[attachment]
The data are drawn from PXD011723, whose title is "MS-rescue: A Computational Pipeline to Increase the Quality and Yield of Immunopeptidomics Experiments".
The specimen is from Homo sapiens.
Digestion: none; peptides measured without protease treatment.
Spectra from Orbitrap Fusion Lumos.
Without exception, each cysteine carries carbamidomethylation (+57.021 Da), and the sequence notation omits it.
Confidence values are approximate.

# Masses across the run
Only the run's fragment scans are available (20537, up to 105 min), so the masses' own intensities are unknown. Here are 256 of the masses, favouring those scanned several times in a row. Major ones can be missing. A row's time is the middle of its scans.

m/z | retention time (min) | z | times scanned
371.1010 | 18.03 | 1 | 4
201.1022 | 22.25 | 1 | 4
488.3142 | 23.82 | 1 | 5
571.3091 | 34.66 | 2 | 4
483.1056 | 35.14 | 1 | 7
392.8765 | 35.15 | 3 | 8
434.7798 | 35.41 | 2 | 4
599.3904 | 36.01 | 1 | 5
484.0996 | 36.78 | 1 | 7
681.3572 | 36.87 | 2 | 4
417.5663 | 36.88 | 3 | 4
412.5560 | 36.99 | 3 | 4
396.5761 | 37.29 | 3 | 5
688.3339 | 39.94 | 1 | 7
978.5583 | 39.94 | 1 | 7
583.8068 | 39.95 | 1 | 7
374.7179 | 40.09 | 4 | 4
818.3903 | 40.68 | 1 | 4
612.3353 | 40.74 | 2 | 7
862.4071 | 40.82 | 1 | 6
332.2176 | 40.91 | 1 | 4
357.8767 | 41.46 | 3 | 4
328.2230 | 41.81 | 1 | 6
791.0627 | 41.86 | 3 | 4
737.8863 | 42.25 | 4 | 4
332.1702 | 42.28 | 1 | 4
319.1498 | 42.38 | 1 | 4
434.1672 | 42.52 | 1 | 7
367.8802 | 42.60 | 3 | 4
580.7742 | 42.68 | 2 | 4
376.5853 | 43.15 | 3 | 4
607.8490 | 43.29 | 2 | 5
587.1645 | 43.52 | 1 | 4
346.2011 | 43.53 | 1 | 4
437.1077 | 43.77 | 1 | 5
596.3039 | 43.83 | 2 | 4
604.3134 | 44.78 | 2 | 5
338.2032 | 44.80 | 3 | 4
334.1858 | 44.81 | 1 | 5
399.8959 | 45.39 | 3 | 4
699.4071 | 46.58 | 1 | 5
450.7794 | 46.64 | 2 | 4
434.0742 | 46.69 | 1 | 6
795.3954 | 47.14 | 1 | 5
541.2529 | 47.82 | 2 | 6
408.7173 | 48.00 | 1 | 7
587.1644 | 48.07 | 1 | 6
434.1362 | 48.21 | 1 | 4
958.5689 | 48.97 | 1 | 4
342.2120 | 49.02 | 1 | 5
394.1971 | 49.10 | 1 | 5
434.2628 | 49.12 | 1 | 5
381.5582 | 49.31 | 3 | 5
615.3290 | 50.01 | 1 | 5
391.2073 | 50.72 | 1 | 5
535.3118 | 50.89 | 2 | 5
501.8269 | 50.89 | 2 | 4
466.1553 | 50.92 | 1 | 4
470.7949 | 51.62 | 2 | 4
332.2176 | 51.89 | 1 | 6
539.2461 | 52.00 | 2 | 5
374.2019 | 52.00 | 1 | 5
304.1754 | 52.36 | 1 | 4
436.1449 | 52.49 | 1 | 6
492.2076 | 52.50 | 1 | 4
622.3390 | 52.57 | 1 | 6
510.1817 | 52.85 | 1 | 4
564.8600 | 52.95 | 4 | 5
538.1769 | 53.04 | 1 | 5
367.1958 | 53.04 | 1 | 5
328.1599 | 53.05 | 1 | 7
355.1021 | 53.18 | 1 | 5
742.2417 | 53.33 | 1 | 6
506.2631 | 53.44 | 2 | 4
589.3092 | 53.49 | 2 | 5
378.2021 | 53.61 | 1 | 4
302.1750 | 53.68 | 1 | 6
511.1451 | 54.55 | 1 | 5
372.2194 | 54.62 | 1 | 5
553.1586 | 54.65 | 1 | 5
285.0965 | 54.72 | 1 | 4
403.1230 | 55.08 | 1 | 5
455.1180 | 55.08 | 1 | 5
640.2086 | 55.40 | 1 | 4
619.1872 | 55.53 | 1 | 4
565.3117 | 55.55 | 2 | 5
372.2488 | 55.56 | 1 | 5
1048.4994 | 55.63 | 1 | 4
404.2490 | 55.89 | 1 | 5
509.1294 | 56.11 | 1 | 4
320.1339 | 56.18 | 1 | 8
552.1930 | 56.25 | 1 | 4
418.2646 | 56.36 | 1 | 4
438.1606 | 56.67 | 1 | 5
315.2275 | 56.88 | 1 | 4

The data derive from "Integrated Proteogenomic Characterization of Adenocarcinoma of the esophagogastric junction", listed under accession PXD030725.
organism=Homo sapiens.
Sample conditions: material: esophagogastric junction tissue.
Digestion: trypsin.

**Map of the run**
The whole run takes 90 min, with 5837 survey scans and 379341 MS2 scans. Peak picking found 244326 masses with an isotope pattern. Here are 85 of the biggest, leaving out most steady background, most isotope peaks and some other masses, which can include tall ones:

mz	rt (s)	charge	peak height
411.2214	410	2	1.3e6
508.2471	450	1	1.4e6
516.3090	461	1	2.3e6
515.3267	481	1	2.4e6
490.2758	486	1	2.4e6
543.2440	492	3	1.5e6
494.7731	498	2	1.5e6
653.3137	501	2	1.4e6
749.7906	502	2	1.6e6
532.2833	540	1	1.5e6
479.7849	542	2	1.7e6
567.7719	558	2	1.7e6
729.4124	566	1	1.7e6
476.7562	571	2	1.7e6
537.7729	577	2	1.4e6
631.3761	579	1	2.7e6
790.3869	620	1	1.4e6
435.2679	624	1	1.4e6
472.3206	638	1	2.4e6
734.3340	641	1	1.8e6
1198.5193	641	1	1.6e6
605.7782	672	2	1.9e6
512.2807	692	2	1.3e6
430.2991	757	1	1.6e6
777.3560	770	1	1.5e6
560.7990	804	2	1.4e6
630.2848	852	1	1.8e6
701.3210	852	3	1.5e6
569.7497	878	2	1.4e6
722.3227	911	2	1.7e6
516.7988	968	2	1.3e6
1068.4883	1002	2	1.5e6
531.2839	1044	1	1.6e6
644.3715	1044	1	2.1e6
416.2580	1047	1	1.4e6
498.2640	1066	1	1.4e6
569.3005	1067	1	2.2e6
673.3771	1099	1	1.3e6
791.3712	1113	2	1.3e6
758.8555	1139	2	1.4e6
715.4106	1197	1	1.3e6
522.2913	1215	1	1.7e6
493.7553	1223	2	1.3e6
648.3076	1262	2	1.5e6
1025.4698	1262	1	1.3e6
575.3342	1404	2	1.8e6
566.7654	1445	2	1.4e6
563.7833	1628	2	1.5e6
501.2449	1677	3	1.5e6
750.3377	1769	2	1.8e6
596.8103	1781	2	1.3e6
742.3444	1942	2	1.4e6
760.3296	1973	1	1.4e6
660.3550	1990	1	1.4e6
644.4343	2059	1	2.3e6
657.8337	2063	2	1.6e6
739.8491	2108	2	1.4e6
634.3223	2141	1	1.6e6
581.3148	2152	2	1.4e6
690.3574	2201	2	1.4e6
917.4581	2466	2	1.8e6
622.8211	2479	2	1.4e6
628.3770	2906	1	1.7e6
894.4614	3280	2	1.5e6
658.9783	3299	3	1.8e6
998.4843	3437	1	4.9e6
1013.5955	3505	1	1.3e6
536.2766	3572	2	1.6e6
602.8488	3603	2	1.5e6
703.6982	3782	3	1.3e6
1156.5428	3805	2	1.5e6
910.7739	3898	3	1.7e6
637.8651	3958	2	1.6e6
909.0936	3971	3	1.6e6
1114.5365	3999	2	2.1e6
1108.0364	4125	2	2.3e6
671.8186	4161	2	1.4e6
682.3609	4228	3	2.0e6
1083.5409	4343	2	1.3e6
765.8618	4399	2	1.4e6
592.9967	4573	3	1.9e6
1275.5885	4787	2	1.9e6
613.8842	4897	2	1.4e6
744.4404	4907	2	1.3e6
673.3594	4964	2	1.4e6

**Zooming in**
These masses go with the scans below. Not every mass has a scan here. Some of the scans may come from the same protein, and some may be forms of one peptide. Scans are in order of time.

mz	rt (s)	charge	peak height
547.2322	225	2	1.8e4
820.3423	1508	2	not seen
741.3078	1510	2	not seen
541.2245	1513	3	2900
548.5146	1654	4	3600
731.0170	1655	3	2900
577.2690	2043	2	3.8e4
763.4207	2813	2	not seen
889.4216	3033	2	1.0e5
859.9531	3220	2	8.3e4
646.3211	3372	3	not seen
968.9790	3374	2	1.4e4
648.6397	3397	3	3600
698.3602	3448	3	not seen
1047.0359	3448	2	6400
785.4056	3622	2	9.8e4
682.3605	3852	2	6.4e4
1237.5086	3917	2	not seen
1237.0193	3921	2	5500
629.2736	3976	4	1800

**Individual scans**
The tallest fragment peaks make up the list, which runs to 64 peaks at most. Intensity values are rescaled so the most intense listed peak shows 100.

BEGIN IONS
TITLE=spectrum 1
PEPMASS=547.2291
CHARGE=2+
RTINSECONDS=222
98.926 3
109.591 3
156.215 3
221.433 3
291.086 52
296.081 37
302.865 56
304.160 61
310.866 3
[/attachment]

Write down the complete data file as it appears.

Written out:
The data are drawn from PXD011723, whose title is "MS-rescue: A Computational Pipeline to Increase the Quality and Yield of Immunopeptidomics Experiments".
The specimen is from Homo sapiens.
Digestion: none; peptides measured without protease treatment.
Spectra from Orbitrap Fusion Lumos.
Without exception, each cysteine carries carbamidomethylation (+57.021 Da), and the sequence notation omits it.
Confidence values are approximate.

# Masses across the run
Only the run's fragment scans are available (20537, up to 105 min), so the masses' own intensities are unknown. Here are 256 of the masses, favouring those scanned several times in a row. Major ones can be missing. A row's time is the middle of its scans.

m/z | retention time (min) | z | times scanned
371.1010 | 18.03 | 1 | 4
201.1022 | 22.25 | 1 | 4
488.3142 | 23.82 | 1 | 5
571.3091 | 34.66 | 2 | 4
483.1056 | 35.14 | 1 | 7
392.8765 | 35.15 | 3 | 8
434.7798 | 35.41 | 2 | 4
599.3904 | 36.01 | 1 | 5
484.0996 | 36.78 | 1 | 7
681.3572 | 36.87 | 2 | 4
417.5663 | 36.88 | 3 | 4
412.5560 | 36.99 | 3 | 4
396.5761 | 37.29 | 3 | 5
688.3339 | 39.94 | 1 | 7
978.5583 | 39.94 | 1 | 7
583.8068 | 39.95 | 1 | 7
374.7179 | 40.09 | 4 | 4
818.3903 | 40.68 | 1 | 4
612.3353 | 40.74 | 2 | 7
862.4071 | 40.82 | 1 | 6
332.2176 | 40.91 | 1 | 4
357.8767 | 41.46 | 3 | 4
328.2230 | 41.81 | 1 | 6
791.0627 | 41.86 | 3 | 4
737.8863 | 42.25 | 4 | 4
332.1702 | 42.28 | 1 | 4
319.1498 | 42.38 | 1 | 4
434.1672 | 42.52 | 1 | 7
367.8802 | 42.60 | 3 | 4
580.7742 | 42.68 | 2 | 4
376.5853 | 43.15 | 3 | 4
607.8490 | 43.29 | 2 | 5
587.1645 | 43.52 | 1 | 4
346.2011 | 43.53 | 1 | 4
437.1077 | 43.77 | 1 | 5
596.3039 | 43.83 | 2 | 4
604.3134 | 44.78 | 2 | 5
338.2032 | 44.80 | 3 | 4
334.1858 | 44.81 | 1 | 5
399.8959 | 45.39 | 3 | 4
699.4071 | 46.58 | 1 | 5
450.7794 | 46.64 | 2 | 4
434.0742 | 46.69 | 1 | 6
795.3954 | 47.14 | 1 | 5
541.2529 | 47.82 | 2 | 6
408.7173 | 48.00 | 1 | 7
587.1644 | 48.07 | 1 | 6
434.1362 | 48.21 | 1 | 4
958.5689 | 48.97 | 1 | 4
342.2120 | 49.02 | 1 | 5
394.1971 | 49.10 | 1 | 5
434.2628 | 49.12 | 1 | 5
381.5582 | 49.31 | 3 | 5
615.3290 | 50.01 | 1 | 5
391.2073 | 50.72 | 1 | 5
535.3118 | 50.89 | 2 | 5
501.8269 | 50.89 | 2 | 4
466.1553 | 50.92 | 1 | 4
470.7949 | 51.62 | 2 | 4
332.2176 | 51.89 | 1 | 6
539.2461 | 52.00 | 2 | 5
374.2019 | 52.00 | 1 | 5
304.1754 | 52.36 | 1 | 4
436.1449 | 52.49 | 1 | 6
492.2076 | 52.50 | 1 | 4
622.3390 | 52.57 | 1 | 6
510.1817 | 52.85 | 1 | 4
564.8600 | 52.95 | 4 | 5
538.1769 | 53.04 | 1 | 5
367.1958 | 53.04 | 1 | 5
328.1599 | 53.05 | 1 | 7
355.1021 | 53.18 | 1 | 5
742.2417 | 53.33 | 1 | 6
506.2631 | 53.44 | 2 | 4
589.3092 | 53.49 | 2 | 5
378.2021 | 53.61 | 1 | 4
302.1750 | 53.68 | 1 | 6
511.1451 | 54.55 | 1 | 5
372.2194 | 54.62 | 1 | 5
553.1586 | 54.65 | 1 | 5
285.0965 | 54.72 | 1 | 4
403.1230 | 55.08 | 1 | 5
455.1180 | 55.08 | 1 | 5
640.2086 | 55.40 | 1 | 4
619.1872 | 55.53 | 1 | 4
565.3117 | 55.55 | 2 | 5
372.2488 | 55.56 | 1 | 5
1048.4994 | 55.63 | 1 | 4
404.2490 | 55.89 | 1 | 5
509.1294 | 56.11 | 1 | 4
320.1339 | 56.18 | 1 | 8
552.1930 | 56.25 | 1 | 4
418.2646 | 56.36 | 1 | 4
438.1606 | 56.67 | 1 | 5
315.2275 | 56.88 | 1 | 4

The data derive from "Integrated Proteogenomic Characterization of Adenocarcinoma of the esophagogastric junction", listed under accession PXD030725.
organism=Homo sapiens.
Sample conditions: material: esophagogastric junction tissue.
Digestion: trypsin.

**Map of the run**
The whole run takes 90 min, with 5837 survey scans and 379341 MS2 scans. Peak picking found 244326 masses with an isotope pattern. Here are 85 of the biggest, leaving out most steady background, most isotope peaks and some other masses, which can include tall ones:

mz	rt (s)	charge	peak height
411.2214	410	2	1.3e6
508.2471	450	1	1.4e6
516.3090	461	1	2.3e6
515.3267	481	1	2.4e6
490.2758	486	1	2.4e6
543.2440	492	3	1.5e6
494.7731	498	2	1.5e6
653.3137	501	2	1.4e6
749.7906	502	2	1.6e6
532.2833	540	1	1.5e6
479.7849	542	2	1.7e6
567.7719	558	2	1.7e6
729.4124	566	1	1.7e6
476.7562	571	2	1.7e6
537.7729	577	2	1.4e6
631.3761	579	1	2.7e6
790.3869	620	1	1.4e6
435.2679	624	1	1.4e6
472.3206	638	1	2.4e6
734.3340	641	1	1.8e6
1198.5193	641	1	1.6e6
605.7782	672	2	1.9e6
512.2807	692	2	1.3e6
430.2991	757	1	1.6e6
777.3560	770	1	1.5e6
560.7990	804	2	1.4e6
630.2848	852	1	1.8e6
701.3210	852	3	1.5e6
569.7497	878	2	1.4e6
722.3227	911	2	1.7e6
516.7988	968	2	1.3e6
1068.4883	1002	2	1.5e6
531.2839	1044	1	1.6e6
644.3715	1044	1	2.1e6
416.2580	1047	1	1.4e6
498.2640	1066	1	1.4e6
569.3005	1067	1	2.2e6
673.3771	1099	1	1.3e6
791.3712	1113	2	1.3e6
758.8555	1139	2	1.4e6
715.4106	1197	1	1.3e6
522.2913	1215	1	1.7e6
493.7553	1223	2	1.3e6
648.3076	1262	2	1.5e6
1025.4698	1262	1	1.3e6
575.3342	1404	2	1.8e6
566.7654	1445	2	1.4e6
563.7833	1628	2	1.5e6
501.2449	1677	3	1.5e6
750.3377	1769	2	1.8e6
596.8103	1781	2	1.3e6
742.3444	1942	2	1.4e6
760.3296	1973	1	1.4e6
660.3550	1990	1	1.4e6
644.4343	2059	1	2.3e6
657.8337	2063	2	1.6e6
739.8491	2108	2	1.4e6
634.3223	2141	1	1.6e6
581.3148	2152	2	1.4e6
690.3574	2201	2	1.4e6
917.4581	2466	2	1.8e6
622.8211	2479	2	1.4e6
628.3770	2906	1	1.7e6
894.4614	3280	2	1.5e6
658.9783	3299	3	1.8e6
998.4843	3437	1	4.9e6
1013.5955	3505	1	1.3e6
536.2766	3572	2	1.6e6
602.8488	3603	2	1.5e6
703.6982	3782	3	1.3e6
1156.5428	3805	2	1.5e6
910.7739	3898	3	1.7e6
637.8651	3958	2	1.6e6
909.0936	3971	3	1.6e6
1114.5365	3999	2	2.1e6
1108.0364	4125	2	2.3e6
671.8186	4161	2	1.4e6
682.3609	4228	3	2.0e6
1083.5409	4343	2	1.3e6
765.8618	4399	2	1.4e6
592.9967	4573	3	1.9e6
1275.5885	4787	2	1.9e6
613.8842	4897	2	1.4e6
744.4404	4907	2	1.3e6
673.3594	4964	2	1.4e6

**Zooming in**
These masses go with the scans below. Not every mass has a scan here. Some of the scans may come from the same protein, and some may be forms of one peptide. Scans are in order of time.

mz	rt (s)	charge	peak height
547.2322	225	2	1.8e4
820.3423	1508	2	not seen
741.3078	1510	2	not seen
541.2245	1513	3	2900
548.5146	1654	4	3600
731.0170	1655	3	2900
577.2690	2043	2	3.8e4
763.4207	2813	2	not seen
889.4216	3033	2	1.0e5
859.9531	3220	2	8.3e4
646.3211	3372	3	not seen
968.9790	3374	2	1.4e4
648.6397	3397	3	3600
698.3602	3448	3	not seen
1047.0359	3448	2	6400
785.4056	3622	2	9.8e4
682.3605	3852	2	6.4e4
1237.5086	3917	2	not seen
1237.0193	3921	2	5500
629.2736	3976	4	1800

**Individual scans**
The tallest fragment peaks make up the list, which runs to 64 peaks at most. Intensity values are rescaled so the most intense listed peak shows 100.

BEGIN IONS
TITLE=spectrum 1
PEPMASS=547.2291
CHARGE=2+
RTINSECONDS=222
98.926 3
109.591 3
156.215 3
221.433 3
291.086 52
296.081 37
302.865 56
304.160 61
310.866 3